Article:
Photos by Paige Miller Photography
What happens when the guest list for your bar mitzvah ceremony nearly doubles on the day of the occasion?
Ari Taub had been studying and practicing with his rabbi for an April 18, 2020, bar mitzvah long before the pandemic began. And a coronavirus outbreak wasn’t going to stop this young man and his family from celebrating his simcha.
Parents Marc and Elissa Taub realized, as the time drew nearer, that they needed a Plan B. “It became obvious about three months out that things weren’t going to go as planned,” said Marc. “At first, we thought we’d just have a smaller group as guests started sending their regrets.
“There was never a question that we’d postpone this memorable occasion,” Marc continued. “Two of Ari’s grandparents were not in good health. (Ari’s paternal grandfather passed away soon after the simcha), and we wanted them to share in this joyous celebration.
“Throughout history, through the worst of times these events [weddings, bar mitzvahs, etc.] have still happened,” he said. “Even during the Holocaust people found a way. There was a spiritual core surrounding the occasion and we would not consider postponing.”
It soon became clear that this bar mitzvah service would look different than any Rabbi Bess Wohlner of Temple Israel in Memphis had participated in before. Rabbi Bess began researching how other rabbis that she knew were preparing online bar mitzvahs, and the preparations began. They began practicing online, and Temple Israel Education Administrator Jackie Evans started working out all of the technical issues. Temple delivered a Torah and temporary podium to the Taub’s home.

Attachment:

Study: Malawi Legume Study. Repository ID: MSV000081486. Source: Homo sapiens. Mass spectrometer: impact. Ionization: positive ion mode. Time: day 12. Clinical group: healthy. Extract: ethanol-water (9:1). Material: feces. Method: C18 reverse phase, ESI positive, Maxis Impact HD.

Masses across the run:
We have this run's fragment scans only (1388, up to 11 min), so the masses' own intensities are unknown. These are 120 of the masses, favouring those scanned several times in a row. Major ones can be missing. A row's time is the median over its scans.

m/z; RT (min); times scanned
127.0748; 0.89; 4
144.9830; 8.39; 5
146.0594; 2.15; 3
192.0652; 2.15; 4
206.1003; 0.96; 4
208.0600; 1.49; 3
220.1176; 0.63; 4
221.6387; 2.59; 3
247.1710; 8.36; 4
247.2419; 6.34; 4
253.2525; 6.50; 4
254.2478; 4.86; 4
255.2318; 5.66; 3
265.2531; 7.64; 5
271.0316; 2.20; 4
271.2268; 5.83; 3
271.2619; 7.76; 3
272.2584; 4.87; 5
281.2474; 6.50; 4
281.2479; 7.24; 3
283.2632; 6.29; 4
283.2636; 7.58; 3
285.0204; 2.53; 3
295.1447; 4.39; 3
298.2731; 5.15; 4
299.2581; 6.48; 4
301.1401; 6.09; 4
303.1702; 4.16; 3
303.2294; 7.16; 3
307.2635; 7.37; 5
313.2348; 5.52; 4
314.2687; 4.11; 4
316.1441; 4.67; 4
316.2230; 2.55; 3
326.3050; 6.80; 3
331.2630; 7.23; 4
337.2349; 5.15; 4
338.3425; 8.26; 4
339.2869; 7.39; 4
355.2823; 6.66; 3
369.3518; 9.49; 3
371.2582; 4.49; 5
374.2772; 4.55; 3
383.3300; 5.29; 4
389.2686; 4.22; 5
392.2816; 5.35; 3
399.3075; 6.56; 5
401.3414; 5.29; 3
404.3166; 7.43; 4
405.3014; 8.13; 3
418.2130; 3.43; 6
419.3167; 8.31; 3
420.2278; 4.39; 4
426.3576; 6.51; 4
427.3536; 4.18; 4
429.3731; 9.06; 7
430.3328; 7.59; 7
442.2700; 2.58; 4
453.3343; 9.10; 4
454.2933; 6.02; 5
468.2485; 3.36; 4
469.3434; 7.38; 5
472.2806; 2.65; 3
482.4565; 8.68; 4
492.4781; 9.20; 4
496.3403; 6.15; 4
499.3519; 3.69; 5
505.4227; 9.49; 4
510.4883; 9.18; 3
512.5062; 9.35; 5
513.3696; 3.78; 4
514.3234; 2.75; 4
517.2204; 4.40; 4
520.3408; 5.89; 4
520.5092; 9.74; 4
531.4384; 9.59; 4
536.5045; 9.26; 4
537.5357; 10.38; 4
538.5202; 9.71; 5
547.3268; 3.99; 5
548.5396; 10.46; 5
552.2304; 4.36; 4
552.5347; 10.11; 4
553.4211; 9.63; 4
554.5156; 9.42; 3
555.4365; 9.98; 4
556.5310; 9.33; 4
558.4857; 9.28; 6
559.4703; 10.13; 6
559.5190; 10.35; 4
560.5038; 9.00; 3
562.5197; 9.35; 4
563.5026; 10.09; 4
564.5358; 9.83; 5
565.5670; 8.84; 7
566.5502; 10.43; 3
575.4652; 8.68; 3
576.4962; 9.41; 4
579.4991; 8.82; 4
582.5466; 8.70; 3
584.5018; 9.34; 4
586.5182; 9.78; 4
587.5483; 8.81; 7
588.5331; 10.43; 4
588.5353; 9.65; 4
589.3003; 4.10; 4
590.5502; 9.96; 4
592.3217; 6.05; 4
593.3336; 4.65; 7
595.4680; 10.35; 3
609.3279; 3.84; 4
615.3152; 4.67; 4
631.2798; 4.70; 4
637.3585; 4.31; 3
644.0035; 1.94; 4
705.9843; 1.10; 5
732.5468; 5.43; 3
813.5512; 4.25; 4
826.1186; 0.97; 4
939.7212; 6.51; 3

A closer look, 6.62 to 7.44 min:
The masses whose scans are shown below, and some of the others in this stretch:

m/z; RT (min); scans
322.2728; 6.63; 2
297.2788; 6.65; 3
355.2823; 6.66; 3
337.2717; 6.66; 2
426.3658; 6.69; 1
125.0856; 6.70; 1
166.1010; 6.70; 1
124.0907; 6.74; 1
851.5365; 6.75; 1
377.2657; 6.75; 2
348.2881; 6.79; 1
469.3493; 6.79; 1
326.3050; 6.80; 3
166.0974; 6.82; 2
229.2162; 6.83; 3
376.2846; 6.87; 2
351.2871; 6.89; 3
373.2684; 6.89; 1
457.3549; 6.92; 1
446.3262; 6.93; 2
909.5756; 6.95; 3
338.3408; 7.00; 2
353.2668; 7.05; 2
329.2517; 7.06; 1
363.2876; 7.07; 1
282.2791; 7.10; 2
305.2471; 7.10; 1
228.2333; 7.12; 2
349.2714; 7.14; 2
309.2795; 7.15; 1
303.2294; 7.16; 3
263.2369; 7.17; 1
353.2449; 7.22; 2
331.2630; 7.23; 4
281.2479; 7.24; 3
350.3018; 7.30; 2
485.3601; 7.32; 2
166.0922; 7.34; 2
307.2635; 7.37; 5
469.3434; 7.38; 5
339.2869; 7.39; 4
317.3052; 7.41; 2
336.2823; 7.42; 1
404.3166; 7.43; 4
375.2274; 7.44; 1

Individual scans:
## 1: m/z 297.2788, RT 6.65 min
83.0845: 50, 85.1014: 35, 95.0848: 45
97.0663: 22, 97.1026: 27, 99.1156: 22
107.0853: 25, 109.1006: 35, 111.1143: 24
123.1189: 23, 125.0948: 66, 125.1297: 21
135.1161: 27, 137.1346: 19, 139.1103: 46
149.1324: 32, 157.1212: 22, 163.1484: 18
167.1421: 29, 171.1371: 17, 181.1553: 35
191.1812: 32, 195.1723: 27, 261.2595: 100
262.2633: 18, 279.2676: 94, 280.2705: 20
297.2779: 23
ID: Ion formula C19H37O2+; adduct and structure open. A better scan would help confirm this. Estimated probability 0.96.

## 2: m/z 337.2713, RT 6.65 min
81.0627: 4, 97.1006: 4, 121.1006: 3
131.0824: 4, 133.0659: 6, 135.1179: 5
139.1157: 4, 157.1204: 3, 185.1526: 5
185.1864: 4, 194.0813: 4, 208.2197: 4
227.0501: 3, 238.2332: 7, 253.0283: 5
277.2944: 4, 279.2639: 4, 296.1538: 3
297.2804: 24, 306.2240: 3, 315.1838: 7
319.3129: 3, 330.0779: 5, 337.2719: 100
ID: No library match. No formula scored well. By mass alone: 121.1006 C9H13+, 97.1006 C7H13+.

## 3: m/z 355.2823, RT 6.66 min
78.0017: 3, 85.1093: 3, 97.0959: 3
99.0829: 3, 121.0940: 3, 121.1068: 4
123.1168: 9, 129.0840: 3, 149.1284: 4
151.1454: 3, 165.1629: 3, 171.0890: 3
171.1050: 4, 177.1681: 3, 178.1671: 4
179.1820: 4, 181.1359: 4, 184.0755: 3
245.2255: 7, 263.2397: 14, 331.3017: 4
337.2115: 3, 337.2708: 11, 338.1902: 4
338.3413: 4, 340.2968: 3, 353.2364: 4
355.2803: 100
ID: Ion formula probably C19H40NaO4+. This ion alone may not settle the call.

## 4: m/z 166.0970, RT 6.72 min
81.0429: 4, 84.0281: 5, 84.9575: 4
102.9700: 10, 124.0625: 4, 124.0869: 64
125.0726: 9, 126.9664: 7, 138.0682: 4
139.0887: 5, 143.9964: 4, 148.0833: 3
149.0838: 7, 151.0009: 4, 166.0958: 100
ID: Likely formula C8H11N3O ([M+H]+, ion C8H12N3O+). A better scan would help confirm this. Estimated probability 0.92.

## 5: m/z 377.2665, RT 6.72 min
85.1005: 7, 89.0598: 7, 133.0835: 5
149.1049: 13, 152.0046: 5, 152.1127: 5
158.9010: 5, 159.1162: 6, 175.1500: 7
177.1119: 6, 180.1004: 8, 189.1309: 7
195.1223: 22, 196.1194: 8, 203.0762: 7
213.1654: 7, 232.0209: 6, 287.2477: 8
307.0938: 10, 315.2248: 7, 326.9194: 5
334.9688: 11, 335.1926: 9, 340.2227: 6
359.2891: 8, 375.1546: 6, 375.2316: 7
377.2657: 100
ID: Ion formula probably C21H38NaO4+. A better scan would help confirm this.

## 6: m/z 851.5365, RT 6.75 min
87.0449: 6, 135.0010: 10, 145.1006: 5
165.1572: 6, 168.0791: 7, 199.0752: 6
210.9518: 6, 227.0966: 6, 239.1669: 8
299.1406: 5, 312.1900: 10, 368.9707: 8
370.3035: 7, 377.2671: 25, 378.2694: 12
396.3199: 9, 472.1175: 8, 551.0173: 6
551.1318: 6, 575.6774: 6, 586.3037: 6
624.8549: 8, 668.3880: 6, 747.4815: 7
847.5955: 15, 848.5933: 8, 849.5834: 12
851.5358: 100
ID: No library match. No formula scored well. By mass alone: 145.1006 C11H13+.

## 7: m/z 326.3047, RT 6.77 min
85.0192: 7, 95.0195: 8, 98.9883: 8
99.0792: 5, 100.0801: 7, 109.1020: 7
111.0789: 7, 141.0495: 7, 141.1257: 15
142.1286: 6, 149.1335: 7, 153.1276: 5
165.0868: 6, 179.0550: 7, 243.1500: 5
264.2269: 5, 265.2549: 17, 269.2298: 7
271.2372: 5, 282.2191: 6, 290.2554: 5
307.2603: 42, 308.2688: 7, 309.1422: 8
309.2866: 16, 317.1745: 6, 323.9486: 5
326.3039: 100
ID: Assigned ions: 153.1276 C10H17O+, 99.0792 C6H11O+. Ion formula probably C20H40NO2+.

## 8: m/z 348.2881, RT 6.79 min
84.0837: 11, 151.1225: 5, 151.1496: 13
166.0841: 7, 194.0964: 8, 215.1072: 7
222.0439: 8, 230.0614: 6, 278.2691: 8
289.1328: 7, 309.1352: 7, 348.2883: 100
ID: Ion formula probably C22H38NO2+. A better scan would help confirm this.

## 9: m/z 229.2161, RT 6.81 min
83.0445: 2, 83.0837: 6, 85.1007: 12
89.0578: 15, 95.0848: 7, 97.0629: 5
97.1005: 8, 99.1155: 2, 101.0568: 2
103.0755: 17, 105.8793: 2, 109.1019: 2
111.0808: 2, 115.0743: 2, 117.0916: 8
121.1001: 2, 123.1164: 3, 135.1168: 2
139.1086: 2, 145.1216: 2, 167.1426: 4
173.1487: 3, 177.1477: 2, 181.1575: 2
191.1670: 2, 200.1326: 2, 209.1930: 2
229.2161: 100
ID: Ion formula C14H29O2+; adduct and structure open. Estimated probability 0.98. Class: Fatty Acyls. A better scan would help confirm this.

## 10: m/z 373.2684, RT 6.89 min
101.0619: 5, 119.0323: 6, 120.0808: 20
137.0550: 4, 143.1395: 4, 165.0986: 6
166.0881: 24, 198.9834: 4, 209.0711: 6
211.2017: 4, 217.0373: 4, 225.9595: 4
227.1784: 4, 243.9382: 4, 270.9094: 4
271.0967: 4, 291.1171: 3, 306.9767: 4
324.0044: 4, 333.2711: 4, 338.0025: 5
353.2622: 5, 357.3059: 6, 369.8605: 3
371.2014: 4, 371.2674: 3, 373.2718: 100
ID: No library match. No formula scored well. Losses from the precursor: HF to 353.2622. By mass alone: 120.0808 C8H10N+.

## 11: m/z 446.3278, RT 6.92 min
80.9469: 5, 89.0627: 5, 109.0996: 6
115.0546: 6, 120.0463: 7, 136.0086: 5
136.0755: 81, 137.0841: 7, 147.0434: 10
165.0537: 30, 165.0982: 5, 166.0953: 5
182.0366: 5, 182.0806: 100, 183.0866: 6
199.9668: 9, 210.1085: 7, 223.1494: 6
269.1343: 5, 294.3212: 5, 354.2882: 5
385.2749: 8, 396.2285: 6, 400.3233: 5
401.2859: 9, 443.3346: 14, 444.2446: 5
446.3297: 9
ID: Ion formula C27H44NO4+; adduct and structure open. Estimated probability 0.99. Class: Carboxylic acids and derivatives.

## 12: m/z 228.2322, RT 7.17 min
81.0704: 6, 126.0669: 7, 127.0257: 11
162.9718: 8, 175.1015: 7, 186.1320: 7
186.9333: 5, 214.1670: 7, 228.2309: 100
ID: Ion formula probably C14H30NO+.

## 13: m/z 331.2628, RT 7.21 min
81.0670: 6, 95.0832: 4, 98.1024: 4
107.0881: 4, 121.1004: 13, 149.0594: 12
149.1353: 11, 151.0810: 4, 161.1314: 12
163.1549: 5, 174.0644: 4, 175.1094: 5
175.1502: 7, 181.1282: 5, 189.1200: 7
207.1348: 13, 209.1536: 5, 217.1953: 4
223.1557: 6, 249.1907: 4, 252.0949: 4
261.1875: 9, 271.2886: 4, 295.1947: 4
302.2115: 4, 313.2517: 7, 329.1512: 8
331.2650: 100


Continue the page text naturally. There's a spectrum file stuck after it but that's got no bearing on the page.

When Ari signed into the Zoom event to begin the Saturday morning service, there were around 300 people watching from all around the world.
“It was actually a little easier to say all of the prayers in front of everyone on the computer than it might have been in person,” said Ari. “Although, without the Rabbi standing there helping me through my Torah portion, I had to kind of guide myself.
According to the whole family, the day became even more meaningful than if they’d had held the service in the sanctuary.
“Originally we would have had about 160 people guests in the sanctuary,” said Marc. “But because Ari’s bar mitzvah was online, we had people join us from all over the world. There were colleagues in Israel, India, South Africa and other places. And since Ari plays competitive baseball, many of his team members joined us – some who may not have not come in person.”
“It was nice to see people from all around the country in New York and California, especially my grandparents who couldn’t be here with us in person,” said Ari. “I still got to talk to people after the service,” he continued.
While many families have a luncheon following the service and a large party the same evening, it is a Taub family tradition to serve brunch after the service, host a dinner at their home and then take a family trip in celebration of the simcha. On the day we spoke, the family would have been returning from an overseas trip.
While things were quiet around the Taub household that Saturday evening, they, their family and friends, will look back on April 18, 2020, with many unique and special memories.